We can expect an antidumping preliminary determination in the Hardwood Plywood case about 60 days from now.

WOOD FLOORING REVIEW INVESTIGATION

On Monday, I gave a presentation to the US importers on the Wood Flooring review investigation.  Chinese companies that want to receive a low antidumping rate have to file either a certification or an application by the end of March, March 31, 2013, at the Commerce Department.

Attached is a Powerpoint on Commerce Department review investigations. REVIEW INVESTIGATIONS In the Powerpoint I describe review investigations and when a Chinese company should file a separate rate certification as opposed to a separate rate application.

MARCH REVIEW INVESTIGATIONS

Attached is the Federal Register notice giving Chinese companies the right to request an antidumping and countervailing duty review investigation for these products:

Antidumping Duty Proceedings
The People’s Republic of China:
Chloropicrin, A-570-002…………………….. 3/1/12-2/28/13
Circular Welded Austenitic Stainless Pressure 3/1/12-2/28/13
Pipe, A-570-930……………………………
Drill Pipe, A-570-965………………………. 3/1/12-2/28/13
Glycine, A-570-836…………………………. 3/1/12-2/28/13
Sodium Hexametaphosphate, A-570-908………….. 3/1/12-2/28/13
Tissue Paper Products, A-570-894…………….. 3/1/12-2/28/13

Countervailing Duty Proceedings

The People’s Republic of China:
Circular Welded Austenitic Stainless Pressure 1/1/12-12/31/12
Pipe, C-570-931……………………………
Drill Pipe, C-570-966………………………. 1/1/12-12/31/12

MARCH REVIEWS

SOLAR CELLS—THIRD COUNTRY CELLS

Customs is cracking down on US importers with regard to the documents needed to prove that panels and modules from China contain solar cells from third countries.

Commerce told Customs in their instructions:

“Importers of panels/models from ANY country that does not contain subject solar cells produced in the PRC must maintain the Importers Certification in the Department of Commerce (DOC) AD/CVD Order 2153302 dated 06/01/2012 section 3(A). In addition to the Importer Certification, the importer must maintain documentation supporting the certification.”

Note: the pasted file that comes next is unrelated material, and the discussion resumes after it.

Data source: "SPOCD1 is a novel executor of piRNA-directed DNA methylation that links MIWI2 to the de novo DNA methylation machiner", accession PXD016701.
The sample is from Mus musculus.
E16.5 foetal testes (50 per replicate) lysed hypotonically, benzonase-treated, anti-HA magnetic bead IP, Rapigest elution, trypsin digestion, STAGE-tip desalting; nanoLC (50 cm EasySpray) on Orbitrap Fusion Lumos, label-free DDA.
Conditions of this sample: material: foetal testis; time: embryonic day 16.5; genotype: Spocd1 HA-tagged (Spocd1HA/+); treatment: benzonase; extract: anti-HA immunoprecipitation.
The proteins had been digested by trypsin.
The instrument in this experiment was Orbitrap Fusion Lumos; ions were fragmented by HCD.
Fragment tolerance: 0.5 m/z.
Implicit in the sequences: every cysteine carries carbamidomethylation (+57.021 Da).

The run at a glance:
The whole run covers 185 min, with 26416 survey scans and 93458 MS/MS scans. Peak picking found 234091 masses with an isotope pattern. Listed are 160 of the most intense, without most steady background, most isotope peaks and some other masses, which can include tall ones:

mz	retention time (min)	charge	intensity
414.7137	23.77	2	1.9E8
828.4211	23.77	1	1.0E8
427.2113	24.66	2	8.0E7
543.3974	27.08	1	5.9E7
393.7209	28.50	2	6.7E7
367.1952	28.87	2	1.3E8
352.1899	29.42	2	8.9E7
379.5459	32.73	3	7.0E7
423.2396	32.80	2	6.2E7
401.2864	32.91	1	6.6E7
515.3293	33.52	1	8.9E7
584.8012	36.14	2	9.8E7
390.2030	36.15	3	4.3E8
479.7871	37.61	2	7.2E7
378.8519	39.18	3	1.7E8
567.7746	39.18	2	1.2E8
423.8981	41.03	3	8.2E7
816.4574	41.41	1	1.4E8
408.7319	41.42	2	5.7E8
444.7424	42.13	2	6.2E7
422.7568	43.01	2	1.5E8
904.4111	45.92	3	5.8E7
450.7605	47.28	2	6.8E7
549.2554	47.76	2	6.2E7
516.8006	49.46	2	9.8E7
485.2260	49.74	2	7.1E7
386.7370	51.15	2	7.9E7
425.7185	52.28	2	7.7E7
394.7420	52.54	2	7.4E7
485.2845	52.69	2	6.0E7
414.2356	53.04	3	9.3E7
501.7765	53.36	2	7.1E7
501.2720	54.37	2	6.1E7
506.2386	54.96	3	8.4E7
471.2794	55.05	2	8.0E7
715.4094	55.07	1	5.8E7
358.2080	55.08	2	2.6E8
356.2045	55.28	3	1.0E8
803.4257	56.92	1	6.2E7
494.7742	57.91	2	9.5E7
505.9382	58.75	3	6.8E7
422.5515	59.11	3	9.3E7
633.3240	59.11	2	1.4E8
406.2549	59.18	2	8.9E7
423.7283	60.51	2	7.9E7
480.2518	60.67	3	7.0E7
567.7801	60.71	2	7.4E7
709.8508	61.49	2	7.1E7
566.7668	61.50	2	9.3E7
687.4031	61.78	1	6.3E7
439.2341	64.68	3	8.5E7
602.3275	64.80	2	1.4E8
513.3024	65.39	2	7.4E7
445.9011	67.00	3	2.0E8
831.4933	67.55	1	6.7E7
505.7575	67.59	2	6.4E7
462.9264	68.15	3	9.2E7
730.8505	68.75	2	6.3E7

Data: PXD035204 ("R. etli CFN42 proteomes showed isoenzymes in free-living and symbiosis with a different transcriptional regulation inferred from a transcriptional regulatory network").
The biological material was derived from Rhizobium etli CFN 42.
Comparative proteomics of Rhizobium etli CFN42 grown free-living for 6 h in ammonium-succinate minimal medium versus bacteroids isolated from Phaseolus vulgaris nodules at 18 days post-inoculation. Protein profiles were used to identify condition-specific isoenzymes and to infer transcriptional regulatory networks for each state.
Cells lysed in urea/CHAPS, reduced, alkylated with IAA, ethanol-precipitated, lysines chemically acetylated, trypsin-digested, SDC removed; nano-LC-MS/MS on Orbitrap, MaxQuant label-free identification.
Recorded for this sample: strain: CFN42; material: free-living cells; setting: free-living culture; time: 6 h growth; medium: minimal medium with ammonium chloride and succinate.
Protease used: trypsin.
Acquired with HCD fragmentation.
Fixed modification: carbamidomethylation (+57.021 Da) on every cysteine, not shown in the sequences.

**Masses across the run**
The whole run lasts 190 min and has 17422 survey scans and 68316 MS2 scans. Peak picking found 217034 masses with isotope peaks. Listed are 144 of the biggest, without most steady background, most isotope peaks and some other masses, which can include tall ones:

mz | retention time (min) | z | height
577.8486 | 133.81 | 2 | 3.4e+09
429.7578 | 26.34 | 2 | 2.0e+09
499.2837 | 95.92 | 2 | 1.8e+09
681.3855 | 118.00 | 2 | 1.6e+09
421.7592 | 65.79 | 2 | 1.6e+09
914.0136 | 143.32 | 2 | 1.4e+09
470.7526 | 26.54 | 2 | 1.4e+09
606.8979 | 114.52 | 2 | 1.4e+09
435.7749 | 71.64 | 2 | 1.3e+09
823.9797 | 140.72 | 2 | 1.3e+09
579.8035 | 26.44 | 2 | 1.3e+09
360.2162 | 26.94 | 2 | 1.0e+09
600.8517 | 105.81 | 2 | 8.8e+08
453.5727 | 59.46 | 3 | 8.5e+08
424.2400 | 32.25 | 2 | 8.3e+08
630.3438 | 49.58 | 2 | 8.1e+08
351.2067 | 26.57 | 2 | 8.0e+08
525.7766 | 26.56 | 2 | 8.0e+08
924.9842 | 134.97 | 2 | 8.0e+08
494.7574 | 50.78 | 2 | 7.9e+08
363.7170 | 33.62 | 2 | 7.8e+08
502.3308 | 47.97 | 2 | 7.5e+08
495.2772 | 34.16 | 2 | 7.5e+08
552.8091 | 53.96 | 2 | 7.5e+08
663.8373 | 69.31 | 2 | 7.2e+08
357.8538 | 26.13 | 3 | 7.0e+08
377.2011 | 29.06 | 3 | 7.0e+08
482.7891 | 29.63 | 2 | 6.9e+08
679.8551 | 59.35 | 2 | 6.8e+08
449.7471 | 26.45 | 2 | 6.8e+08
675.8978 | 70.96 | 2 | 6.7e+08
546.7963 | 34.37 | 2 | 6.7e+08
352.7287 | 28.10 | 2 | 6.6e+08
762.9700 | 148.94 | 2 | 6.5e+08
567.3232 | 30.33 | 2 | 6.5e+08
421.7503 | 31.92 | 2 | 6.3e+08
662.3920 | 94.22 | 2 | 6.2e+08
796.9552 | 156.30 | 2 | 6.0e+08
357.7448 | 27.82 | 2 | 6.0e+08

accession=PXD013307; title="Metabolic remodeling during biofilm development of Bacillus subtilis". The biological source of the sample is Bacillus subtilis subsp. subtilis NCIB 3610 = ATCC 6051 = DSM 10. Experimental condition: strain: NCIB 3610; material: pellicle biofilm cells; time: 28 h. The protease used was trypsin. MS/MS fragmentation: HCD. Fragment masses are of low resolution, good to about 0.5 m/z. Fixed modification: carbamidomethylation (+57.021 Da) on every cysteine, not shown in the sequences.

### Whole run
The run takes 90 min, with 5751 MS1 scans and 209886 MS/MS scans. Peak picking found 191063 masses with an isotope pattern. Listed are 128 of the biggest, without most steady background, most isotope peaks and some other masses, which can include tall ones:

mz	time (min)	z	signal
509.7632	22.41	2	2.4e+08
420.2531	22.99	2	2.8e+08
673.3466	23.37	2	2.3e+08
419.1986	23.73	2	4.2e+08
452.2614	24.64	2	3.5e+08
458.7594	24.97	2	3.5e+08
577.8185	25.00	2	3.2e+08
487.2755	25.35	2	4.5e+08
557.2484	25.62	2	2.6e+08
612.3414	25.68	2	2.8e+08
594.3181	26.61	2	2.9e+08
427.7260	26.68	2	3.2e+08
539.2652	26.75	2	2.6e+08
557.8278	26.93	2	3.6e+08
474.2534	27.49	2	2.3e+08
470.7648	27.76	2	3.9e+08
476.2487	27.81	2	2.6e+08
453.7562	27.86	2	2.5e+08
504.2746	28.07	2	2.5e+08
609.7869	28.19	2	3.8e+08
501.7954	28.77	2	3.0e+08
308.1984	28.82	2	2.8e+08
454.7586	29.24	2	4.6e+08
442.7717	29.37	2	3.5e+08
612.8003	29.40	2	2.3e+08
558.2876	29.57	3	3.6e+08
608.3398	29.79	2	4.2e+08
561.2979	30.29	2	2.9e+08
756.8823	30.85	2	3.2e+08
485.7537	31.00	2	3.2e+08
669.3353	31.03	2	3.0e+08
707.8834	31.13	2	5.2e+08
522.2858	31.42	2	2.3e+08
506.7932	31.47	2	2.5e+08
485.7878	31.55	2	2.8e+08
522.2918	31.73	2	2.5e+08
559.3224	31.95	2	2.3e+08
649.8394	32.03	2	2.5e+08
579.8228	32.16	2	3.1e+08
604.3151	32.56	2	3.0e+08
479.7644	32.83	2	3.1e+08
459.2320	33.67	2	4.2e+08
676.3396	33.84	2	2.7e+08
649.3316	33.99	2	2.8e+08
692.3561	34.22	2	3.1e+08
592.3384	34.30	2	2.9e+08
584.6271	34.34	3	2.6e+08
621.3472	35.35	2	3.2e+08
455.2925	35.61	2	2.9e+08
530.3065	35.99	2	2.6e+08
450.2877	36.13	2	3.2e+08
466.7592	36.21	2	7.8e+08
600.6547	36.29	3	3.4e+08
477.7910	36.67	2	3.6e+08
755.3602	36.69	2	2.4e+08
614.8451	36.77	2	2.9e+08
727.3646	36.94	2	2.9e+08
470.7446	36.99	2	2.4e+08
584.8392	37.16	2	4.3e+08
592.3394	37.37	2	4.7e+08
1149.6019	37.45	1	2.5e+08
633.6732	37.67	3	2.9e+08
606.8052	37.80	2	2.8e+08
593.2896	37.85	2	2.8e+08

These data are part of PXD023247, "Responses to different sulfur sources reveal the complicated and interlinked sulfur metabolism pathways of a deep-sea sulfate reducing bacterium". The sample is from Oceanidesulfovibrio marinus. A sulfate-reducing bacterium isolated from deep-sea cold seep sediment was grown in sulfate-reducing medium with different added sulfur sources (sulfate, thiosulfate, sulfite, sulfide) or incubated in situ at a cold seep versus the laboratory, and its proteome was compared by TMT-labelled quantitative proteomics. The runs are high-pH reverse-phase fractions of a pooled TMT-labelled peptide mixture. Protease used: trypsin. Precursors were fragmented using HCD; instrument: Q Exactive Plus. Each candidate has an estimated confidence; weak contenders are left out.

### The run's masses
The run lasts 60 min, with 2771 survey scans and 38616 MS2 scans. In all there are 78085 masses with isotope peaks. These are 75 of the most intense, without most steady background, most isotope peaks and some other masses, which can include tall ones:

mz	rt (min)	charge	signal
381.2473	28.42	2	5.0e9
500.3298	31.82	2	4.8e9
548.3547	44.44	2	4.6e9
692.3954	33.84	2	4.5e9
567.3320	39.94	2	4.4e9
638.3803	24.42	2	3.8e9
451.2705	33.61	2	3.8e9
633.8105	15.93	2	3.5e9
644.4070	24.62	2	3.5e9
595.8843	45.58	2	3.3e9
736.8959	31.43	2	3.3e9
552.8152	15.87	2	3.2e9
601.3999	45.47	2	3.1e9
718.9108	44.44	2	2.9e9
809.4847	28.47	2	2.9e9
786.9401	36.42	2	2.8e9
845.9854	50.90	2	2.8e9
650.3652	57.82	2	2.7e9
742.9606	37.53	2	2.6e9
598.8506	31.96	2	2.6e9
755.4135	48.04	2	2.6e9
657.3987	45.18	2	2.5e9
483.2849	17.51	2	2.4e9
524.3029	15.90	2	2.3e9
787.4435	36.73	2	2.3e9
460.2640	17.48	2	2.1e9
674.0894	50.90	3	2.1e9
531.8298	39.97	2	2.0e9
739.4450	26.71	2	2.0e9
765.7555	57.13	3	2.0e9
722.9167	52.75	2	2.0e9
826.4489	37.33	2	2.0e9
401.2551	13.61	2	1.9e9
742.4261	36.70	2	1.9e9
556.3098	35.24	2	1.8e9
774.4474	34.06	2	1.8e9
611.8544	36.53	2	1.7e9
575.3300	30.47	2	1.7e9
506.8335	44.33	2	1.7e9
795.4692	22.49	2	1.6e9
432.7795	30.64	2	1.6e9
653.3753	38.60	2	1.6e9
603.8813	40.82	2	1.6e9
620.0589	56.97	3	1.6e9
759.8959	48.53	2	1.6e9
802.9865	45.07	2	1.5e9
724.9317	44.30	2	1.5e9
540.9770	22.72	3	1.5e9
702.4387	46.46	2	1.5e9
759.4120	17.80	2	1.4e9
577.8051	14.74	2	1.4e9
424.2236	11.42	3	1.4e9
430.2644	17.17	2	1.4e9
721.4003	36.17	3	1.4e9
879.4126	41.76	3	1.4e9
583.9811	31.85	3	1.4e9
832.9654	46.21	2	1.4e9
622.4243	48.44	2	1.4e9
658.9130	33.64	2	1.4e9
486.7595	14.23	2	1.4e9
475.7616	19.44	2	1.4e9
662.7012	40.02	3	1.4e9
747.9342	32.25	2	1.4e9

“If an exporter of panels/models not containing subject solar cells produced in the PRC is located in the PRC, BOTH the importer and the exporter must maintain the Exporter Certification in DOC AD/CVD order 2153302 dated 06/01/2012 section 3(B). In addition to the Exporter Certification, the importer and exporter must maintain documentation supporting the certification.”

In a recent notice of action issued to a US importer, Customs stated the following:

“We note the lack of any documents between the supposed maker of the solar cells and the Chinese manufacturer. All documents lack any traceable and/or verifiable references such as lot numbers, serial numbers, and/or production records. We find the Purchase Order, Invoice, and the Bill of Materials (BOM) to be inadequate support for the certification of third-country made solar cells.”

Customs is going to be very tough in this area so importers have to watch this situation very closely.

PRESIDENT OBAMA’S TRADE AGENDA FOR 2013